Thanks
 

dster

Junior Member
You might try a drum track that follows the rhythm of the vocals, not a straight 1-2-3-4 rhythm. Record it, listen, see if you like it.
With harder songs, that is often where I start. I'll just hit the snare on every syllable. Then I have to try and bring in the rest of the kit and drop out as many snare hits as I can. And I don't really know how to get to a beat from there. Things often seem too orchestral. Today's song would really sound best built around just the vocal, an acoustic guitar, and a snare. I feel like I should bring in some more of the kit. There is only one short section, but it has two longish pauses and maybe three anticipations. Truth is I never really imagined what the drum part would be. I think a snare sounds great. Then I want to bring in just enough of the kit so it sounds like a kit.
 

Dr_Watso

Platinum Member
I think you should do a flam, rest, flam, rest, flam, rest. Then you should go into a syncopated part that's not so much what it is, but what it is all together.
 

No Way Jose

Silver Member
I turn on a sound recorder and record a few variations of the song. I listen to playback and decide what version I like best.

You might try a drum track that follows the rhythm of the vocals, not a straight 1-2-3-4 rhythm. Record it, listen, see if you like it.
 

Magenta

Platinum Member
Still not sure about what to do with the kick when I put in a drag. I just did a bunch of drags in a tune that was anticipation city. I usually put the kick in, but not always. Depended on whether an odd beat or even beat was being anticipated.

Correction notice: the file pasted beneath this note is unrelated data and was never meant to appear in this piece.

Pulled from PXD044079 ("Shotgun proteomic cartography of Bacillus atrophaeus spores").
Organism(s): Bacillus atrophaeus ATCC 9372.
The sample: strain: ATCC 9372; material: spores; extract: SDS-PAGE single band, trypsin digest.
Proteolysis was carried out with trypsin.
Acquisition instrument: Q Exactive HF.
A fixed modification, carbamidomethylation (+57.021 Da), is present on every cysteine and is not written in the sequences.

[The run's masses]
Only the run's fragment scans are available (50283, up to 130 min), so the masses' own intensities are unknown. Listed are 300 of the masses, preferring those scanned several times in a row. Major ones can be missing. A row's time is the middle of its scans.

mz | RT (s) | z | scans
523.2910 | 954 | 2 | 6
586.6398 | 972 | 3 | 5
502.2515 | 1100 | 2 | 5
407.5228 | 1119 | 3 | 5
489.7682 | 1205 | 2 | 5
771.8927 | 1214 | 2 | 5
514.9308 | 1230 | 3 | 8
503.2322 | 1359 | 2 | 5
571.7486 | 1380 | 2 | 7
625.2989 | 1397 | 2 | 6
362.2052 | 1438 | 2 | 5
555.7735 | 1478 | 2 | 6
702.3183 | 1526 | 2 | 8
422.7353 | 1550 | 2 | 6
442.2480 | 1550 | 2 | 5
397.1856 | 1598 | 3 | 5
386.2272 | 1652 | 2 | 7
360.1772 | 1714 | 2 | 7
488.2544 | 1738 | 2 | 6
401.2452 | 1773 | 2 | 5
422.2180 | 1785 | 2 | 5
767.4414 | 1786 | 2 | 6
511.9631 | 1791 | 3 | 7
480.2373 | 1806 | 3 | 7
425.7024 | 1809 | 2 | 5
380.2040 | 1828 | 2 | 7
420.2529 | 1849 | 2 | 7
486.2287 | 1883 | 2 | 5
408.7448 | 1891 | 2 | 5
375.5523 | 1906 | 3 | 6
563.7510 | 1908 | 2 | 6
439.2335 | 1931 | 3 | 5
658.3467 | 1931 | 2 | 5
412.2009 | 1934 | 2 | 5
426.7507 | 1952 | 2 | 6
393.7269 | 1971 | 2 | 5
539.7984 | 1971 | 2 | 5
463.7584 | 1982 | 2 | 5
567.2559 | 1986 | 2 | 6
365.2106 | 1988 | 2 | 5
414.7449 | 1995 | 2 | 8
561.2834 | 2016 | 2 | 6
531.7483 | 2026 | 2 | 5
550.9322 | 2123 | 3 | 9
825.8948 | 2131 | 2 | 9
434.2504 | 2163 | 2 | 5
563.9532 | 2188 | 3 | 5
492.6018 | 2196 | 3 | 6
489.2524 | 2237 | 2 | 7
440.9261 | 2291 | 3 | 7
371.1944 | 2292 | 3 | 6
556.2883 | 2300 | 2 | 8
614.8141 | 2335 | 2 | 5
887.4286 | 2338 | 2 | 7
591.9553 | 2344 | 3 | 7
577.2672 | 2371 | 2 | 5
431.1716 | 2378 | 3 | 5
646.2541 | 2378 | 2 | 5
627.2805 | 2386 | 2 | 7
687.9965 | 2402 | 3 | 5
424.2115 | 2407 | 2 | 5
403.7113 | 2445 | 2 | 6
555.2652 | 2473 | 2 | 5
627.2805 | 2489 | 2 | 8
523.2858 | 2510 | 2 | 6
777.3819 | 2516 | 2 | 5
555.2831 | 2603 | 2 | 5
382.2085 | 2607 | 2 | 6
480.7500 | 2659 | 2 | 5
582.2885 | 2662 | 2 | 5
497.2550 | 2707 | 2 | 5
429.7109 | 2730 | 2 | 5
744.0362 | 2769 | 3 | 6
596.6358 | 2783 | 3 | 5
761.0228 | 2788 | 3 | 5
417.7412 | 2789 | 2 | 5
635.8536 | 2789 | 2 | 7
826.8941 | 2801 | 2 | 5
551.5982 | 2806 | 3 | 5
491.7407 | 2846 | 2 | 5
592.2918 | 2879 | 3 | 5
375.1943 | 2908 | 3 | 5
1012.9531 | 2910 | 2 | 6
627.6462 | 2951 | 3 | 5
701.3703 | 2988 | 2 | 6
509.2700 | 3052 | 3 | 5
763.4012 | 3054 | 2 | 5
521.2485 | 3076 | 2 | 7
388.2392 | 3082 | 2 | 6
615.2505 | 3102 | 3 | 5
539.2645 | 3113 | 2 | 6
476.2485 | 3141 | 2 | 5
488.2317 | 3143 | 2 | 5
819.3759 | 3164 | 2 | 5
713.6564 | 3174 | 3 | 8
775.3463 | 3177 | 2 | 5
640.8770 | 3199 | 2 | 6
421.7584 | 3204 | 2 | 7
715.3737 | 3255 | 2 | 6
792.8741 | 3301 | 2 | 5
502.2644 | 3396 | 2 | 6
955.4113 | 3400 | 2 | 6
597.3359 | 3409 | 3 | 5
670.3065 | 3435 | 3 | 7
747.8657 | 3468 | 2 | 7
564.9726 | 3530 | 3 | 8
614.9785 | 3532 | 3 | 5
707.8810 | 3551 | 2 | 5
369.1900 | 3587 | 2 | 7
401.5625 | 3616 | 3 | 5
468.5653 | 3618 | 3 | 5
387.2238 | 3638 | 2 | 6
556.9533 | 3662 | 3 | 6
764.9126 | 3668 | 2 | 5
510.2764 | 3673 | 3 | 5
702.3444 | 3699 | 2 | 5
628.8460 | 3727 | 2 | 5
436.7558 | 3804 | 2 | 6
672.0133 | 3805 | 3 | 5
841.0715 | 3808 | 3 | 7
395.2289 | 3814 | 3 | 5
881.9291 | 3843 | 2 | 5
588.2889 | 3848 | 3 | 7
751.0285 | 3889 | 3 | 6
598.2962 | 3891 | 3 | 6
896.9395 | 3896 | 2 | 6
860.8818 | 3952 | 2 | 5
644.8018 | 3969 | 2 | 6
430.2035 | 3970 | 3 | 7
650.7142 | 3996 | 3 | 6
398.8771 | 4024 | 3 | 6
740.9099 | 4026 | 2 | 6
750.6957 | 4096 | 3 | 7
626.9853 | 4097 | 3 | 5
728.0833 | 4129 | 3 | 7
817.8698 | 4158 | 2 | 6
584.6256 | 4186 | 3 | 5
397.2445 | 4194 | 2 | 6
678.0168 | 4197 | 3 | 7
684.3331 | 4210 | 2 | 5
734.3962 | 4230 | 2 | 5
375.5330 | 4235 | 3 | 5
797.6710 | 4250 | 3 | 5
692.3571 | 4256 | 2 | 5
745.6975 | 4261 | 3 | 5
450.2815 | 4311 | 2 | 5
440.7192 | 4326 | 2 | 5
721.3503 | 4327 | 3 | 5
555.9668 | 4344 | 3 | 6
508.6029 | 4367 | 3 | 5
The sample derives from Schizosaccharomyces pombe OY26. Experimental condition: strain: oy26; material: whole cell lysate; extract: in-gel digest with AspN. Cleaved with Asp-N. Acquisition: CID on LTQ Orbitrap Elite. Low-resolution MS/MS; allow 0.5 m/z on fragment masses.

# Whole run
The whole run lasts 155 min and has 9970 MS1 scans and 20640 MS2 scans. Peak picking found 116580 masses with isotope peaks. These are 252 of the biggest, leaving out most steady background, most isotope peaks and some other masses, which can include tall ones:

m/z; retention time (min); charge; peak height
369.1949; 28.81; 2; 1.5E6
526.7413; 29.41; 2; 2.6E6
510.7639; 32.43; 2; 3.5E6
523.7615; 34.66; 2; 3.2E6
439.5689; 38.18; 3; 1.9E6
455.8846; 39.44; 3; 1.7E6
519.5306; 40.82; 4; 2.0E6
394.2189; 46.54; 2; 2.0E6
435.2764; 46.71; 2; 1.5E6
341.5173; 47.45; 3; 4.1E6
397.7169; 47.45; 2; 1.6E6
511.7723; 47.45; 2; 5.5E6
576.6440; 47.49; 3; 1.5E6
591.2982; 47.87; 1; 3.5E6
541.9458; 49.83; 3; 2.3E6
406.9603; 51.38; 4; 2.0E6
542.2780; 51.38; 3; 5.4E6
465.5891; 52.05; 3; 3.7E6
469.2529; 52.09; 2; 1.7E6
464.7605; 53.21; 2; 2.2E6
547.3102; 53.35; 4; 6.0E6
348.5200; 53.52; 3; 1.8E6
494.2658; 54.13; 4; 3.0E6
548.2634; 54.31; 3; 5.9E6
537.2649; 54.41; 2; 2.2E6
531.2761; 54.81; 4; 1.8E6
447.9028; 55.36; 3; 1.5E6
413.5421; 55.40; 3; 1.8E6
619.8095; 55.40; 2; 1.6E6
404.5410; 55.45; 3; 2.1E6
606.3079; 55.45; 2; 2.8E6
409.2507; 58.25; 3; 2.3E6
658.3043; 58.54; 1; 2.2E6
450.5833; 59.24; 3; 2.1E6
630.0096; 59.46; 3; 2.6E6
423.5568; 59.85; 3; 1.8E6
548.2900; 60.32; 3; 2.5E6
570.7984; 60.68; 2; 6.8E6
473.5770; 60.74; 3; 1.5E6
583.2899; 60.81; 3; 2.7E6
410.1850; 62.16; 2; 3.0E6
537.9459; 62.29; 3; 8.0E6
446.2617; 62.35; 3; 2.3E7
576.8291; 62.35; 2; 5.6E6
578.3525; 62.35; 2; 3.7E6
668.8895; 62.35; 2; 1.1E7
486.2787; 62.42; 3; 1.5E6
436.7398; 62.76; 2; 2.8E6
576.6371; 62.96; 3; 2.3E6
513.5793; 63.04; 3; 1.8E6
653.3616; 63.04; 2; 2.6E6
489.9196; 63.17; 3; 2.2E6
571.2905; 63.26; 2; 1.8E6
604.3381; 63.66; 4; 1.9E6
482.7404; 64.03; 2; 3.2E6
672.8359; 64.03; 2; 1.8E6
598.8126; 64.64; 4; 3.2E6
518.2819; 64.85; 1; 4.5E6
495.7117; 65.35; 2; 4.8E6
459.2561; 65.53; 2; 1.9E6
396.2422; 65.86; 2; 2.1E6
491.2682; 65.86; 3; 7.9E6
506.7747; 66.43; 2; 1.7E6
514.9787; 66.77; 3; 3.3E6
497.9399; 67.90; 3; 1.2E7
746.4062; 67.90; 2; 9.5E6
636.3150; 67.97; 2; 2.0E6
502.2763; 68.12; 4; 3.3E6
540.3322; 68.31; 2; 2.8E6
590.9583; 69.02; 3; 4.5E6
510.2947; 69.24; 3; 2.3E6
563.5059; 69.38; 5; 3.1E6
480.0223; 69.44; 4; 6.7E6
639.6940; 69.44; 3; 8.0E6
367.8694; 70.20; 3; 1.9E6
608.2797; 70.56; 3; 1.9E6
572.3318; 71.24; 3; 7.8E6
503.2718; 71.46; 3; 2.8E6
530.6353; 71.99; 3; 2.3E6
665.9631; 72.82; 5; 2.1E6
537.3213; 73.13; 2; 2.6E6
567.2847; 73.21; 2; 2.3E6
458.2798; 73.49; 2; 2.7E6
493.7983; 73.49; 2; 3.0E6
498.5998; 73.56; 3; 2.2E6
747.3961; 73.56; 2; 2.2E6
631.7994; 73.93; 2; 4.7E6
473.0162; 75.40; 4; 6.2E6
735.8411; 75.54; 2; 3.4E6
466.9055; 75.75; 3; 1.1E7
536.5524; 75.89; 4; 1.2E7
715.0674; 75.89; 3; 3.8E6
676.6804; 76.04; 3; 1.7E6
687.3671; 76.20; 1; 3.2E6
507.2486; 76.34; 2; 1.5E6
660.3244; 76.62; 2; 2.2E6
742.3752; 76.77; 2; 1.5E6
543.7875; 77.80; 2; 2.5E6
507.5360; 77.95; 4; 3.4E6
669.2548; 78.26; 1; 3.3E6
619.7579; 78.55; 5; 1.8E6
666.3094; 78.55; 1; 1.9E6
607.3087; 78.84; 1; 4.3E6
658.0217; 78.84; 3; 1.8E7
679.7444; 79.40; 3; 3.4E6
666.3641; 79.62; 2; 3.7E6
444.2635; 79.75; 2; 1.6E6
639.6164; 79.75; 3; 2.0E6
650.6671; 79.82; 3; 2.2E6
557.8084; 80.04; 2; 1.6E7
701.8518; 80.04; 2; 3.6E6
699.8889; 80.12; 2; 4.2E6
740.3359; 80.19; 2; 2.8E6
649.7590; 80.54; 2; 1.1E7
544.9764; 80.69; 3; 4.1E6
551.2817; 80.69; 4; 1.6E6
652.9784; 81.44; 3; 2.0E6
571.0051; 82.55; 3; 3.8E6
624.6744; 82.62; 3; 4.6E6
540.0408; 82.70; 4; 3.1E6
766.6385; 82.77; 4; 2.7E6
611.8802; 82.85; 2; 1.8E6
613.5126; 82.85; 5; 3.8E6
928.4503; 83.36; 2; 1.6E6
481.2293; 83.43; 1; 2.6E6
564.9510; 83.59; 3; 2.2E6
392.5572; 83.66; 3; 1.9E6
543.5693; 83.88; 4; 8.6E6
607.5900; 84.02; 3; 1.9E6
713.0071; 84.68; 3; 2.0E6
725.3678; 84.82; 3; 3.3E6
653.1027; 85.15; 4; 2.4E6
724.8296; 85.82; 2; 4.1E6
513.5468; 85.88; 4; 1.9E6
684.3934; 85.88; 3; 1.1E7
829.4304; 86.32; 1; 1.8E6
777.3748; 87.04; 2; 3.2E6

I wouldn't put the kick on the drag, meself. You don't want to squash it, the drag itself is the bit that catches your ear.
 

dster

Junior Member
In the first instance I'd suggest doing as little as possible. Less can be more, and the drums are there to complement and support the rest of the music, not overpower it. A crash on the & of 1 can sound pretty good though, and can help to gather things back into order.



^^^ Good idea!
Thanks. Sometimes I'll start with some MIDI groove from Toontrack and then start massaging it. Maybe the kick is &1, &3. And the snare is &2, &4. So each is getting hit four times a bar. Then I need to put in some anticipate. And I don't know what to do.
 

dster

Junior Member
So, this sounds to me like you are writing a song and have hit some problems programming your drums.

Why not post the snippets and see what people come up with?
You are exactly right. Except, I have a lot of songs that have the same issue. I write a lot of songs on acoustic guitar and for some reason there are a lot of upstrum anticipated chords. I'm addicted to them.
When I write songs using Finale, it doesn't happen nearly as much.

I may post some snippets. It's not easy because the work machine and the internet machine are not the same. And my third machine is on the fritz.

But I just wanted some general ideas.

Still not sure about what to do with the kick when I put in a drag. I just did a bunch of drags in a tune that was anticipation city. I usually put the kick in, but not always. Depended on whether an odd beat or even beat was being anticipated.
 
Top